Compare the clerks' answers to what you would expect to hear from a banker talking about checking ATM transactions, or a convenience-store manager talking about nightly cash-register reconciliation. Don't settle for less.
Here are some things you will hear from Wisconsin's election officials, and what your follow-up questions should include:
"The voting systems are federally certified."
Election clerks will mention this, but will not be able to answer any follow-up questions about the federal certification criteria relating to security (as opposed to accessibility, reliability, etc.); controversies regarding the current value of outdated federal certification standards; and how exactly years-old federal certification of the design of each system protects the actual machines and software used in the next election. (It doesn't).
"The voting systems are certified by the state elections agency."
As with federal certification, local election officials are typically unaware that state certification is based on whether the systems meet standards in Wisconsin law, which focus on features other than security. Contact WEC staff for more information. If you are interested in a particular system (such as AVC Edge or M-100), ask about the security criteria used at the time the system was certified.
"Voting machines are never connected to the Internet."
Don't count on local election officials to mention that their voting machines are programmed with software that originates in the vendors' computers. Neither state nor local officials can speak authoritatively about the security of the software at any time before it comes into their possession before each election.
Also be aware that the polling-place voting machines communicate (either wirelessly or by use of portable digital media) with a central county elections-management computer. Ask how and when Wisconsin officials inspect these county computers for remote access software. If they don't, they cannot confirm that they are not connected to the Internet.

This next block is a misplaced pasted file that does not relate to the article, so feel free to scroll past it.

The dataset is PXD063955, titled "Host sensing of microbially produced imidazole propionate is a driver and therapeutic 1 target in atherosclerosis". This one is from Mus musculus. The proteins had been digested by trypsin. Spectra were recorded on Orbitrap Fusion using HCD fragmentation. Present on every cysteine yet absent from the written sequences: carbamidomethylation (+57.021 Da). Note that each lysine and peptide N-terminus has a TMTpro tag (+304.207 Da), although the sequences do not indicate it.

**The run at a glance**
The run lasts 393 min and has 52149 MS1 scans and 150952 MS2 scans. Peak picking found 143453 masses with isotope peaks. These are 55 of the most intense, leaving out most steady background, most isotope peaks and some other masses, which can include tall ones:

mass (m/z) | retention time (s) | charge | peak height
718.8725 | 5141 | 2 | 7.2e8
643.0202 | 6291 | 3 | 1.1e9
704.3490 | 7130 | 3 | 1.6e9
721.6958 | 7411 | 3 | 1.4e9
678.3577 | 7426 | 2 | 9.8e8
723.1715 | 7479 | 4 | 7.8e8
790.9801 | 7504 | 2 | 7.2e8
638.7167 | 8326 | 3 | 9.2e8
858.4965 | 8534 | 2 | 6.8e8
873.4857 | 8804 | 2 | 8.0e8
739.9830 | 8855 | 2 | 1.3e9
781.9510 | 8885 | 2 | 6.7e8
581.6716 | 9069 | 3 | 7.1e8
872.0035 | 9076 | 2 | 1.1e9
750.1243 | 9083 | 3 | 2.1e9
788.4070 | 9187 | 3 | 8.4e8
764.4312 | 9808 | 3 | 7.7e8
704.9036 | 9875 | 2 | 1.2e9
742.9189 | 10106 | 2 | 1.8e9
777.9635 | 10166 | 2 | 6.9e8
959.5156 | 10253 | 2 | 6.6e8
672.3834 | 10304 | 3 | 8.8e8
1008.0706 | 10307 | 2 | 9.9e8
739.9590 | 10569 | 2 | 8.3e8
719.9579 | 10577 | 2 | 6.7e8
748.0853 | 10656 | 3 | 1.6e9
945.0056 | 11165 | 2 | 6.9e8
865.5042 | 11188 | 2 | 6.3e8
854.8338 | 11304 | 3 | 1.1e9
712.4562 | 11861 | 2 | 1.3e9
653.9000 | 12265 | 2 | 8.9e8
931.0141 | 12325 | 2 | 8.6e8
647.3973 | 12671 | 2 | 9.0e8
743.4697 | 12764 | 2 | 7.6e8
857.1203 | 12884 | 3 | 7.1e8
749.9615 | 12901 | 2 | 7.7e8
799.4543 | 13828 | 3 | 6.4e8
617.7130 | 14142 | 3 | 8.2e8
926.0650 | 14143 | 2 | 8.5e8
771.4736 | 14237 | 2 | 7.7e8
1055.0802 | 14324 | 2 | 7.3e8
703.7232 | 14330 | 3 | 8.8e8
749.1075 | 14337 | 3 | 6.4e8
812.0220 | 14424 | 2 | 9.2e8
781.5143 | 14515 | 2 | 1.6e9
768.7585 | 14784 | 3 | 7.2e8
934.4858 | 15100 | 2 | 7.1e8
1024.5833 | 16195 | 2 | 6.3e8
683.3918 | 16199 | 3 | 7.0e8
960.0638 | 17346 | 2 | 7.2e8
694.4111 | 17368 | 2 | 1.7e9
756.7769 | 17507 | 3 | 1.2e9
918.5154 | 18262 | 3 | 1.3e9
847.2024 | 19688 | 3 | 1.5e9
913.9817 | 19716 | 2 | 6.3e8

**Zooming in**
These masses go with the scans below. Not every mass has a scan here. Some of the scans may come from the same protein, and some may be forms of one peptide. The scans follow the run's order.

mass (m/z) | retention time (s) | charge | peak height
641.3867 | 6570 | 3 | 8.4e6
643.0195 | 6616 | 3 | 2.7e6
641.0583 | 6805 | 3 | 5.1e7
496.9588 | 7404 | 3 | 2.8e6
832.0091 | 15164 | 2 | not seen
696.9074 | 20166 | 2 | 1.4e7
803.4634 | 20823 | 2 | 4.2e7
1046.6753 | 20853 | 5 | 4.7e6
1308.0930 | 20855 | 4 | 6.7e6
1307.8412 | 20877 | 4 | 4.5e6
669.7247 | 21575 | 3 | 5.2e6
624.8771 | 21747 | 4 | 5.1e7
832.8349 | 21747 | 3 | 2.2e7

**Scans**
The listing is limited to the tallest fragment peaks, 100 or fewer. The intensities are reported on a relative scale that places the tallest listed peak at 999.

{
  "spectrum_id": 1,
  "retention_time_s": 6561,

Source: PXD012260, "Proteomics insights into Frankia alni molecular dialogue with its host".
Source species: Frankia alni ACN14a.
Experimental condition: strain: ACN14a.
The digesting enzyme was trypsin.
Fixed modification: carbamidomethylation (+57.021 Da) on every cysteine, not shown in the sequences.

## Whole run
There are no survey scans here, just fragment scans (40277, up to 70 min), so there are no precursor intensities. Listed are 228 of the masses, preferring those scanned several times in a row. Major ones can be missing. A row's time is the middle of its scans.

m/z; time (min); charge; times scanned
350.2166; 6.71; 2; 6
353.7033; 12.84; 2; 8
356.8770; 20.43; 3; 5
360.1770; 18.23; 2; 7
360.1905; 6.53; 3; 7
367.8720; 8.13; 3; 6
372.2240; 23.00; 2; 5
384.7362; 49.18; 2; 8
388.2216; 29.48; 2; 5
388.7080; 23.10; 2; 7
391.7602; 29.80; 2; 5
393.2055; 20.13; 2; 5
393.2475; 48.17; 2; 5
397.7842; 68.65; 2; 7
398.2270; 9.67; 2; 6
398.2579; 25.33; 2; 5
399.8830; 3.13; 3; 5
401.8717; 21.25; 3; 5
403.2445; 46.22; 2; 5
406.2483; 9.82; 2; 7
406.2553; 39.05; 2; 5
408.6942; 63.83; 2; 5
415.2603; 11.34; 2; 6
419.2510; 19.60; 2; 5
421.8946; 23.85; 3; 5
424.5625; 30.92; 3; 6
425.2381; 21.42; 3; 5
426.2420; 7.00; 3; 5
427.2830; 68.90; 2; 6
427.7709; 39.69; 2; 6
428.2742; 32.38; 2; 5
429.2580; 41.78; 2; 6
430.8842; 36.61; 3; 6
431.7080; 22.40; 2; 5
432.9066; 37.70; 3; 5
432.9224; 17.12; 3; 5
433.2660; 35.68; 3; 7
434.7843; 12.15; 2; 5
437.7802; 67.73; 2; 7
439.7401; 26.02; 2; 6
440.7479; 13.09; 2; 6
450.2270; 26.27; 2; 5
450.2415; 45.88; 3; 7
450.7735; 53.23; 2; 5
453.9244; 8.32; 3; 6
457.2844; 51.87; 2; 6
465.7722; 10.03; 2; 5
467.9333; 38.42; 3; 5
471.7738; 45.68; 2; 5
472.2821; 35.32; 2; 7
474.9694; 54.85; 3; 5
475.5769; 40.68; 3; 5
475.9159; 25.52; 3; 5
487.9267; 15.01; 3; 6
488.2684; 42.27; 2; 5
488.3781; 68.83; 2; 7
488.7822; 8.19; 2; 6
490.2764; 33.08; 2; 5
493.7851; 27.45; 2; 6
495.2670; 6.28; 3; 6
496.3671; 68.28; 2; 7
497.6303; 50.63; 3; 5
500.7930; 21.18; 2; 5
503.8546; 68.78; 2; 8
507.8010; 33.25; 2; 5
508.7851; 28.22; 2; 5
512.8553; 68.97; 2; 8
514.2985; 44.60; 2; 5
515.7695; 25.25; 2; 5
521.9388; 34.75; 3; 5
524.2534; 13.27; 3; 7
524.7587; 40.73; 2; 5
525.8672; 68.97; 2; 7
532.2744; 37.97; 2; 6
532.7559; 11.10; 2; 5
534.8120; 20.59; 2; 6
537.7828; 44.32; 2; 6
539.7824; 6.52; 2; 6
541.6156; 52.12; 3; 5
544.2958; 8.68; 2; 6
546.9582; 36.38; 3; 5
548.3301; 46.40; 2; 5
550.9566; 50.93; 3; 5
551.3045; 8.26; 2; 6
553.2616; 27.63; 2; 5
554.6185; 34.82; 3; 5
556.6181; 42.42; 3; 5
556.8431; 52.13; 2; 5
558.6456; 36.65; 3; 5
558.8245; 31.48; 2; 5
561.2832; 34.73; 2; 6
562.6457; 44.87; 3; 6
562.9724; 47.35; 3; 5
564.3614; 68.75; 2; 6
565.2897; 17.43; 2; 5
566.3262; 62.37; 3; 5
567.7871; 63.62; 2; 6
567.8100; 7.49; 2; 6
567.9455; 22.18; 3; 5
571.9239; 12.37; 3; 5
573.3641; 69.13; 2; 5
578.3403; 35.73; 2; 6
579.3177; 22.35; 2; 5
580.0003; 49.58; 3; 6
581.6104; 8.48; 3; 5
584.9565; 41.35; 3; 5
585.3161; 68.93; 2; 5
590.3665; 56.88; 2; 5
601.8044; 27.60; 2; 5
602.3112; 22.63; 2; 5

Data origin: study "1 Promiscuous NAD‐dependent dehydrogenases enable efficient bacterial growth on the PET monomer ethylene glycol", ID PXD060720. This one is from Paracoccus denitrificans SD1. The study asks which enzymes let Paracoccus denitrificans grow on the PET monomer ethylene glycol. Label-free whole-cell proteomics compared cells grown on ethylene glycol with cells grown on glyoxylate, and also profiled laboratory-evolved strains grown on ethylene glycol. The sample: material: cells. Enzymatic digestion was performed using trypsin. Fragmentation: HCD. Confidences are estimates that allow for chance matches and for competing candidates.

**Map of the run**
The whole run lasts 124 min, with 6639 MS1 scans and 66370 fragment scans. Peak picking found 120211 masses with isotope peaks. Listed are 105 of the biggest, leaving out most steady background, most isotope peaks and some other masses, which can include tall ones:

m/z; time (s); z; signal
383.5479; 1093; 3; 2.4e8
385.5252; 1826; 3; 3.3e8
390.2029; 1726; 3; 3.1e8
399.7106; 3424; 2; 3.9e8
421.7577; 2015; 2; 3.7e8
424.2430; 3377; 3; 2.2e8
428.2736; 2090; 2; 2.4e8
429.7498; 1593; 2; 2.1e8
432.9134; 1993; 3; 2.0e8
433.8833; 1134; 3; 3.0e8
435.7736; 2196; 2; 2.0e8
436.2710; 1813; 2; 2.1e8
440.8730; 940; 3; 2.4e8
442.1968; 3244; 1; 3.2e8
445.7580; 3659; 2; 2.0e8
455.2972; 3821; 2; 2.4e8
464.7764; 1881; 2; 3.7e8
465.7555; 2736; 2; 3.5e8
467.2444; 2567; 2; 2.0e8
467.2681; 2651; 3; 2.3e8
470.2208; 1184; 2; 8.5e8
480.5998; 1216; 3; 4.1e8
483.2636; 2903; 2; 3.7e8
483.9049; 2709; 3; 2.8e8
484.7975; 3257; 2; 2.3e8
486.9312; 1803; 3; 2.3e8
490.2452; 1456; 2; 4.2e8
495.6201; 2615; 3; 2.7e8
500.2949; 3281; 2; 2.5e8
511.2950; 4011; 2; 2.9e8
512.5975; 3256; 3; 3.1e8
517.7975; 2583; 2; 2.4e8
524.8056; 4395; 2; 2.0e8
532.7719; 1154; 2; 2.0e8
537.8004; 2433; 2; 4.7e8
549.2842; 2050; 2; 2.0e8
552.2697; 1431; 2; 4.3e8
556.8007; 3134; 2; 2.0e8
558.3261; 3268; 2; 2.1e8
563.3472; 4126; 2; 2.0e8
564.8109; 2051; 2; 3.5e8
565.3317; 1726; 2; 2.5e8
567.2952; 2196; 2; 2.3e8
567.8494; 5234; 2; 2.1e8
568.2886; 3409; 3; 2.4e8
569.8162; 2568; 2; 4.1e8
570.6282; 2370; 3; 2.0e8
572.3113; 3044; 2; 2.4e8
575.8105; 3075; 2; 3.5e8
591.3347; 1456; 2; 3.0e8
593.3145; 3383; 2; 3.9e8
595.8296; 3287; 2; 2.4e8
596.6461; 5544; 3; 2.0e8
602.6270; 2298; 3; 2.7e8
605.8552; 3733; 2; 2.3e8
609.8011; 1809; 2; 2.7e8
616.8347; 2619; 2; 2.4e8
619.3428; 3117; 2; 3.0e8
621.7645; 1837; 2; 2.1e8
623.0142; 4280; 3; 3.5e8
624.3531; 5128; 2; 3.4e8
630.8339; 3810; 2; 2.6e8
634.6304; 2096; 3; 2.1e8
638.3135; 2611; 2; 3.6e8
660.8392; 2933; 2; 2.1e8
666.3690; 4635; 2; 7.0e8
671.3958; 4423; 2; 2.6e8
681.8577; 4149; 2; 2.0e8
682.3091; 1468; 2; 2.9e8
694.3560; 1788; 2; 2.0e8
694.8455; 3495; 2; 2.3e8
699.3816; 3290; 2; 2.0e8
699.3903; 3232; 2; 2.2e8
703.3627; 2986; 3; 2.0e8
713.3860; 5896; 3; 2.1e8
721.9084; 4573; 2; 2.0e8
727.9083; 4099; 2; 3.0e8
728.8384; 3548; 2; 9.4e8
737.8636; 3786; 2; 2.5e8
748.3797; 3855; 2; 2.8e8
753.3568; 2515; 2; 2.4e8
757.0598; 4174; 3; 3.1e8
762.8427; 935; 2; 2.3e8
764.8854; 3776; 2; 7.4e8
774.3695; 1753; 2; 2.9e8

"Every machine is publicly tested before each election."
Municipal clerks reliably perform voting-machine tests required by s.5.84, Wis. Stats within 10 days before every election. Most do not understand that their tests fall far short of any standards for computer "logic and acceptance testing" (LAT) used outside elections and that they are useless in deterring or detecting hacks.
Two of the many limitations are: 1) No effort is made to fool the voting machines into thinking they are counting votes on Election Day, and some machines are even deliberately tested in a test mode. Because malicious code would be designed to operate only on Election Day and in Election-Day mode, a test done on any other day could not detected a hack. 2) Municipal clerks also typically cast only one vote for each candidate in the pre-election test, so that if the machine was programmed to 'flip' votes--that is, county one candidate's votes for another and vice-versa (a predictable programming error, if not a hack), the pre-election test could not detect it.
"We verify that the machines counted correctly on Election Night, and double-check during the canvass."
Your follow-up question should ask them to clarify whether they are talking about verifying ballot totals or vote totals. All Wisconsin jurisdictions routinely check and double-check that ballots were counted correctly; none routinely check that votes were counted correctly during their canvass.
Verifying that machines counted ballots correctly (but not votes) is equivalent to a bank verifying that an ATM counted the correct number of transactions, without verifying that the dollars were debited/credited to the correct accounts.
"The state orders voting-machine audits."
These voting machine audits, as they were performed before 2018, serve no election-security function. Among other limitations, they occurred only after November elections in even-numbered years; included only about 100 of the state's 3,500 voting machines, and were completed only after the election results were certified final--too late to correct any miscounts detected and therefore too late to deter hacking. For the November 2018 elections, WEC ordered more voting-machine audits and ordered them to be completed before results are certified, but these audits still do not verify the correct winners and so have limited value as a security measure.